Dr. William Merrick, Biochemistry Committee chair, provided a summary of his Year I committee.  This year marked the introduction of “PBL-light,” a series of questions integrating material over three to five lectures, assigned to groups of students and answered in small group format.  Also introduced this year was the formative two-week online interim examination—administered two weeks into the four-week committee.  The Biochemistry Committee eliminated cameo lectures, with just one faculty member presenting only two hours’ worth of lecture.  On average, individual teaching faculty were each responsible for four to twelve hours of lecture.  Overall, 95% of the lecture material was delivered by six faculty, who also served as small group leaders.  This led to better student interaction with the faculty.  Dr. Merrick cited the following difficulties:  1) disappointing appearance of the printed syllabus due to a new duplicating machine, and 2) insufficient number of chairs in the small group rooms.  When asked for an action plan to improve student learning next year, Dr. Merrick recommended:

  • Improving PBL-light questions and getting students onboard early in understanding the goals for these sessions

  • Providing students with sufficient practice to get used to the format of the formative two-week interim examination

  • Shifting lectures so that four will be the minimum number of lectures delivered by a faculty member.

Year I student representative Mr. Chris Utz stated that his classmates regard Biochemistry as one of the most well-organized committees.  He singled out other strong features:

  • PBL-light’s usefulness in synthesizing material

  • Availability of lecturers

  • Afternoon review sessions

  • Reinforcement provided by video streaming after attending lectures

  • Interim exam’s role as a wake-up call.

  1. Report from the Flexible Program Council

Dr. C. Kent Smith, Flexible Program Coordinator, mentioned that this was the first year that Year I students had the option of taking a Type A elective during Period 1.  More than two-thirds of the Class of 2007 took advantage of this opportunity.  However, approximately 20% of this group had to drop, citing the demands of Physical Diagnosis and ICM.  It is significant to note that the majority of Year I students signing up for a Type A elective during Period 1 successfully completed the requirement.  They enjoyed the option for early involvement in the electives program and the variety of topics in addition to the basic science core program open to them.  Dr. Smith will provide more information on the nature of the electives taken as requested by the students:  what electives entail, how to get MAPs (Medical Apprenticeship Programs), and what is necessary for AoCs (Areas of Concentration).  Dr. Smith expressed reservations, however, about pushing students too early toward AoCs.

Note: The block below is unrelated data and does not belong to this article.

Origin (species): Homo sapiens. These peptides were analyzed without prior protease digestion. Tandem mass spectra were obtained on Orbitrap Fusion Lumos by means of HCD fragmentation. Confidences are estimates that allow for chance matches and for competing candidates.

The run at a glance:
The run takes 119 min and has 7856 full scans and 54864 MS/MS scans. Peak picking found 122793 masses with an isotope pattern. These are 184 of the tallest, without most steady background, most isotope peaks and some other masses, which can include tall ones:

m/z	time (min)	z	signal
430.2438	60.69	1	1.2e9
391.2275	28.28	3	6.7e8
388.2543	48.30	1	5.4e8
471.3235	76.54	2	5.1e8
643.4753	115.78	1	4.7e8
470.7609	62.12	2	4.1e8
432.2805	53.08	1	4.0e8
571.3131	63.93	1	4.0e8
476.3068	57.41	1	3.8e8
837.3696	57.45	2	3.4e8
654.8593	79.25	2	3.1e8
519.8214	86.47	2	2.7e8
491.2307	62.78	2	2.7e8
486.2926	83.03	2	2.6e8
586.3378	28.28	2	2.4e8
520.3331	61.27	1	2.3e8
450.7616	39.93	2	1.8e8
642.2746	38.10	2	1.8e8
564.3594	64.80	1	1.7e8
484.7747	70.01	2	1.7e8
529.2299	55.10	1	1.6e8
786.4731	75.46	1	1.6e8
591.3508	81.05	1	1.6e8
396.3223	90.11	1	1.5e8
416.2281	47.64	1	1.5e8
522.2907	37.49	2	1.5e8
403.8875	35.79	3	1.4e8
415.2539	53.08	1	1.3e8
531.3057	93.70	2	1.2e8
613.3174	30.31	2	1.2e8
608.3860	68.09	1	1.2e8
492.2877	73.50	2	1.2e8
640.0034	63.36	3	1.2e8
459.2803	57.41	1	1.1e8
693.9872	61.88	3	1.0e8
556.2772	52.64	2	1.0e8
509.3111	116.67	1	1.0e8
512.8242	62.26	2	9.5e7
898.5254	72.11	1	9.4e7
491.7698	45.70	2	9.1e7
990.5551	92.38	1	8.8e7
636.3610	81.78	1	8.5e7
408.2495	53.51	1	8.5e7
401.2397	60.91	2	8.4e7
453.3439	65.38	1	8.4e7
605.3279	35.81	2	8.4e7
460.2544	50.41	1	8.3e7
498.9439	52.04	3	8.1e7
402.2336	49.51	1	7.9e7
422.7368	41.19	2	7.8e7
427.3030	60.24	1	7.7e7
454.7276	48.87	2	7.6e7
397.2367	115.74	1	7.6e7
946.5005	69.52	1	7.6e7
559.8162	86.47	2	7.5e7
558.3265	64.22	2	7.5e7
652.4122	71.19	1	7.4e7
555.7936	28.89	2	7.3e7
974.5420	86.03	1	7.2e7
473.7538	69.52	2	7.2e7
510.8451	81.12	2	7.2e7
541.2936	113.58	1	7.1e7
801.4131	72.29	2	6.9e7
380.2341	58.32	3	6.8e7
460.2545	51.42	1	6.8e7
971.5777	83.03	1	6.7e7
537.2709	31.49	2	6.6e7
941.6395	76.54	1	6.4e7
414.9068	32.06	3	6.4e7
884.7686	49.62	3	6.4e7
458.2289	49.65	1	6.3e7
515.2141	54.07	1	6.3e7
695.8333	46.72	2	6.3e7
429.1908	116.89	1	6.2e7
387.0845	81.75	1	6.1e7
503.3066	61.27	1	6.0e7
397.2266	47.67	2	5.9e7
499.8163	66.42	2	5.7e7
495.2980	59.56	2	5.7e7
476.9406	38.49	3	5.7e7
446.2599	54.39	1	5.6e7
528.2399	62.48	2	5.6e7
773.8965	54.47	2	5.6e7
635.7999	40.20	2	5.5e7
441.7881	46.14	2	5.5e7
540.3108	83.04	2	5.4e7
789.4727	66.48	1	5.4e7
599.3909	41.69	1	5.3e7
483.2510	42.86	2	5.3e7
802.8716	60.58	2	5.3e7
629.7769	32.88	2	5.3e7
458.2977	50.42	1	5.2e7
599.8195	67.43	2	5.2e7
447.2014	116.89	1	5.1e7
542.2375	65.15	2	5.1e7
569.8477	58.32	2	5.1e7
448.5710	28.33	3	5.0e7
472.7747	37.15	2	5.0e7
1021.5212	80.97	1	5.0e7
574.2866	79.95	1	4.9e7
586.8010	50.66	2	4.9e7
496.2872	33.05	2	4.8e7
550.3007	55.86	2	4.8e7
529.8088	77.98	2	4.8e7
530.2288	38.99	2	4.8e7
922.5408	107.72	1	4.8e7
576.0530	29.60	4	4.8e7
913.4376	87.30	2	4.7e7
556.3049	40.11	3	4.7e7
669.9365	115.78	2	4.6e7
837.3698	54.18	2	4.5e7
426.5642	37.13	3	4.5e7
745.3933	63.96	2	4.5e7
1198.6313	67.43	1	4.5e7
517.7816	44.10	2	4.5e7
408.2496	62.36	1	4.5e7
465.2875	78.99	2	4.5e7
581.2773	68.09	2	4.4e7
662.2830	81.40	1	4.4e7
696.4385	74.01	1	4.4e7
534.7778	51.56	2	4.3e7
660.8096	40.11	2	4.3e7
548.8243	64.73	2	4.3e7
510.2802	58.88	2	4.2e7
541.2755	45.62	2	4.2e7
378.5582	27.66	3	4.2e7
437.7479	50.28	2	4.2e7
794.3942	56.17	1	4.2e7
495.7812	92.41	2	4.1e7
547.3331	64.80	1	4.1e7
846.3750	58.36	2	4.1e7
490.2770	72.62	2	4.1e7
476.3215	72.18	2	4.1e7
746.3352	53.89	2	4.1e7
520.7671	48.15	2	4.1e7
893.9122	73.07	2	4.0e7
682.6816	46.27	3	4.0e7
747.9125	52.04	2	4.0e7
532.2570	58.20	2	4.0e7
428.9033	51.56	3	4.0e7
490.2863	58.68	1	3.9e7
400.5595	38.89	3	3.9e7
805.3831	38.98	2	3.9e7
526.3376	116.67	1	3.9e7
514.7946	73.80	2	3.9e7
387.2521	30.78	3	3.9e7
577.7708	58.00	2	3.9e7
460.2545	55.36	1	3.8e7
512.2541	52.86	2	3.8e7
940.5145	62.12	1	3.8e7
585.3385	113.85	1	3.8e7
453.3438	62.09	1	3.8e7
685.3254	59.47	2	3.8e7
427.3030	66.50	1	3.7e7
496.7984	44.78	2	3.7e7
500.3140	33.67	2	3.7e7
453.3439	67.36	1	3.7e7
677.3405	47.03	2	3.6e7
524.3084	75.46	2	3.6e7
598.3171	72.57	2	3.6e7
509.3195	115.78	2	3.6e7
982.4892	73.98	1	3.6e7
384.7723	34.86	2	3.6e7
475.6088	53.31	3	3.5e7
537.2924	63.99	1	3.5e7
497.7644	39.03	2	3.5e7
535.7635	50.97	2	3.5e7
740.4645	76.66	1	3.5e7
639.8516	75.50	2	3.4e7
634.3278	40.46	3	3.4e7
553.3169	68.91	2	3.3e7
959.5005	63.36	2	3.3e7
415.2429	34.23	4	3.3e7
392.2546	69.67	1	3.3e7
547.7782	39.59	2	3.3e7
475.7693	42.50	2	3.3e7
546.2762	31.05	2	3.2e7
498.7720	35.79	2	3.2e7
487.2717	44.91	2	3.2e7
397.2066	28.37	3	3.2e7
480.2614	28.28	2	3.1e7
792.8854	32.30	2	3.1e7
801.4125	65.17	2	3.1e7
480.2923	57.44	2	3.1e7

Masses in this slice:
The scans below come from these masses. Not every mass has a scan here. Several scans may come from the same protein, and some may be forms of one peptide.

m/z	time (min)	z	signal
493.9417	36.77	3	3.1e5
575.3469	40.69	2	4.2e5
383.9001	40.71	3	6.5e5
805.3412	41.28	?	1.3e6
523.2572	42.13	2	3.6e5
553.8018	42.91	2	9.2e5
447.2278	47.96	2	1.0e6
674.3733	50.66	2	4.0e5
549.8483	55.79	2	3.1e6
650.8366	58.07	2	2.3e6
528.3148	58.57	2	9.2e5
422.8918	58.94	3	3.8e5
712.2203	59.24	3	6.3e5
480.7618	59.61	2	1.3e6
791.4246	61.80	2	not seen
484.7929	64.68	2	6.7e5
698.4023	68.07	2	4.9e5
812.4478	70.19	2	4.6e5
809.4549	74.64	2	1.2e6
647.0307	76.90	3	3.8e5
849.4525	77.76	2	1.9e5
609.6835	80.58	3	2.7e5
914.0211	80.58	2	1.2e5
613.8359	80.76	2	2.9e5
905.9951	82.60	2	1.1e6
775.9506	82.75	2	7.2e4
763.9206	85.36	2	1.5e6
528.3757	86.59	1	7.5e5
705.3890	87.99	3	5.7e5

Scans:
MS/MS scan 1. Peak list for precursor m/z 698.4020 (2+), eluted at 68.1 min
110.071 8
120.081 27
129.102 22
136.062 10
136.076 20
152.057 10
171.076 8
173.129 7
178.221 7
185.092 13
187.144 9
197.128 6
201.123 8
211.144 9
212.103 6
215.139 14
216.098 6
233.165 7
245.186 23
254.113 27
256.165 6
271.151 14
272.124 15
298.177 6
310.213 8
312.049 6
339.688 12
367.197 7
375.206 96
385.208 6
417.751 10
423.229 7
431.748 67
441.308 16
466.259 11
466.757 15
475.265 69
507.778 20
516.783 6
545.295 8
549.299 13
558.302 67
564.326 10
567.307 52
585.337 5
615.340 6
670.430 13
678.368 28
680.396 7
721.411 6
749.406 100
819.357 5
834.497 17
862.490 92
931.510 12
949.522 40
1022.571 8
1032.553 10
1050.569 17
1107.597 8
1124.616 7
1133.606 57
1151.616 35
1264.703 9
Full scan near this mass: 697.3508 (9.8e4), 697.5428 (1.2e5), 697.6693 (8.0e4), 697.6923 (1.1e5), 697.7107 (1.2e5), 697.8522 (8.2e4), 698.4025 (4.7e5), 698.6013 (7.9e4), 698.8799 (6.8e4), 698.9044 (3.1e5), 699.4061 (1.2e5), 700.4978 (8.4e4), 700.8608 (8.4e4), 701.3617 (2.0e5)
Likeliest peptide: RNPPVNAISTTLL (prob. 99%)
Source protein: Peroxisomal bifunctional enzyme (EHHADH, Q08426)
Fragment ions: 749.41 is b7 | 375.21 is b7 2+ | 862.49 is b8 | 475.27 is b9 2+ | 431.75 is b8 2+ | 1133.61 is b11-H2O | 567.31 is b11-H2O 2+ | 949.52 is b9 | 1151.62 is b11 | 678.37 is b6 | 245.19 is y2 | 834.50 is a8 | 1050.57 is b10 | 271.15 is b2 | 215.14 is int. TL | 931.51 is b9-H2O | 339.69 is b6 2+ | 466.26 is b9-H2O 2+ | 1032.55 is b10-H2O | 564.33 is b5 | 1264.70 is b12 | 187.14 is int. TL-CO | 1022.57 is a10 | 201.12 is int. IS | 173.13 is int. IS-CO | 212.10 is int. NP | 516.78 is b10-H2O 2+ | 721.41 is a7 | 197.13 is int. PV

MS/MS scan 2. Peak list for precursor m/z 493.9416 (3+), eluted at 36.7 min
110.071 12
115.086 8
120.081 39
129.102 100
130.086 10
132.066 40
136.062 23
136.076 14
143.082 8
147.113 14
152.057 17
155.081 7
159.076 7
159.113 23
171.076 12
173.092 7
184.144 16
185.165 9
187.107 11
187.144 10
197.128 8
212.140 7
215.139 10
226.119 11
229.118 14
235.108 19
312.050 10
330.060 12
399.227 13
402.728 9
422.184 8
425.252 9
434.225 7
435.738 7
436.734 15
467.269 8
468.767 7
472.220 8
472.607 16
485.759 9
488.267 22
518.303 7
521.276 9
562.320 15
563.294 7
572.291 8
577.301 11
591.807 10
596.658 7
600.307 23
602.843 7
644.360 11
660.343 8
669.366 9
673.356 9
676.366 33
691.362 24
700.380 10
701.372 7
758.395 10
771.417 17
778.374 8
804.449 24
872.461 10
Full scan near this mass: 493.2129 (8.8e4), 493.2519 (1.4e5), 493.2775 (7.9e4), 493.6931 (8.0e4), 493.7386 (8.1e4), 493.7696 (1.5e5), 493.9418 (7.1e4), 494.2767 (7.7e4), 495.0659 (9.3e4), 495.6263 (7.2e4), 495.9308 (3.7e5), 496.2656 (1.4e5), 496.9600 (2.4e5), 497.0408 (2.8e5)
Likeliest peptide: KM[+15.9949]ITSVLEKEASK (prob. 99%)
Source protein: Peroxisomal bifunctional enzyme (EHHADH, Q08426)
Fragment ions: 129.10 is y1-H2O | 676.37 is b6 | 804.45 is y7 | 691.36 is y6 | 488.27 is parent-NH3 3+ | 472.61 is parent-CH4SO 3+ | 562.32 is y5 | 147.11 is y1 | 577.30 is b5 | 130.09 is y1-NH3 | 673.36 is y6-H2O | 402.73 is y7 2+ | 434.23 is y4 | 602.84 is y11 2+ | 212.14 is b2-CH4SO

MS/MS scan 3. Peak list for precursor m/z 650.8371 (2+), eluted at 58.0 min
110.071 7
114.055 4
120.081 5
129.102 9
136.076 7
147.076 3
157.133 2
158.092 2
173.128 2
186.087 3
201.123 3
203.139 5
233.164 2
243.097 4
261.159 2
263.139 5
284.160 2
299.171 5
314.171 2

1. Health Sciences Library Update

Mrs. Virginia Saha, Cleveland Health Sciences Library Director, reported that the October 24 reception celebrating completion of the renovation of the Health Center Library was enthusiastically received.  She recently attended a National Library of Medicine symposium on renovation, where recommendations validated CWRU’s own choices for glass walls, group study rooms, a training room, and, particularly relevant today, wireless access.  Our library facilities are much more sophisticated than those of many other schools.  The next step in the process consists of decorating our walls with inspiring artworks.  Please contact Mrs. Saha at with any suggestions.  Dr. Altose, who attended the reception, complimented Mrs. Saha and her staff on their significant accomplishments requiring such close attention to detail.

See Curriculum Revision Update section.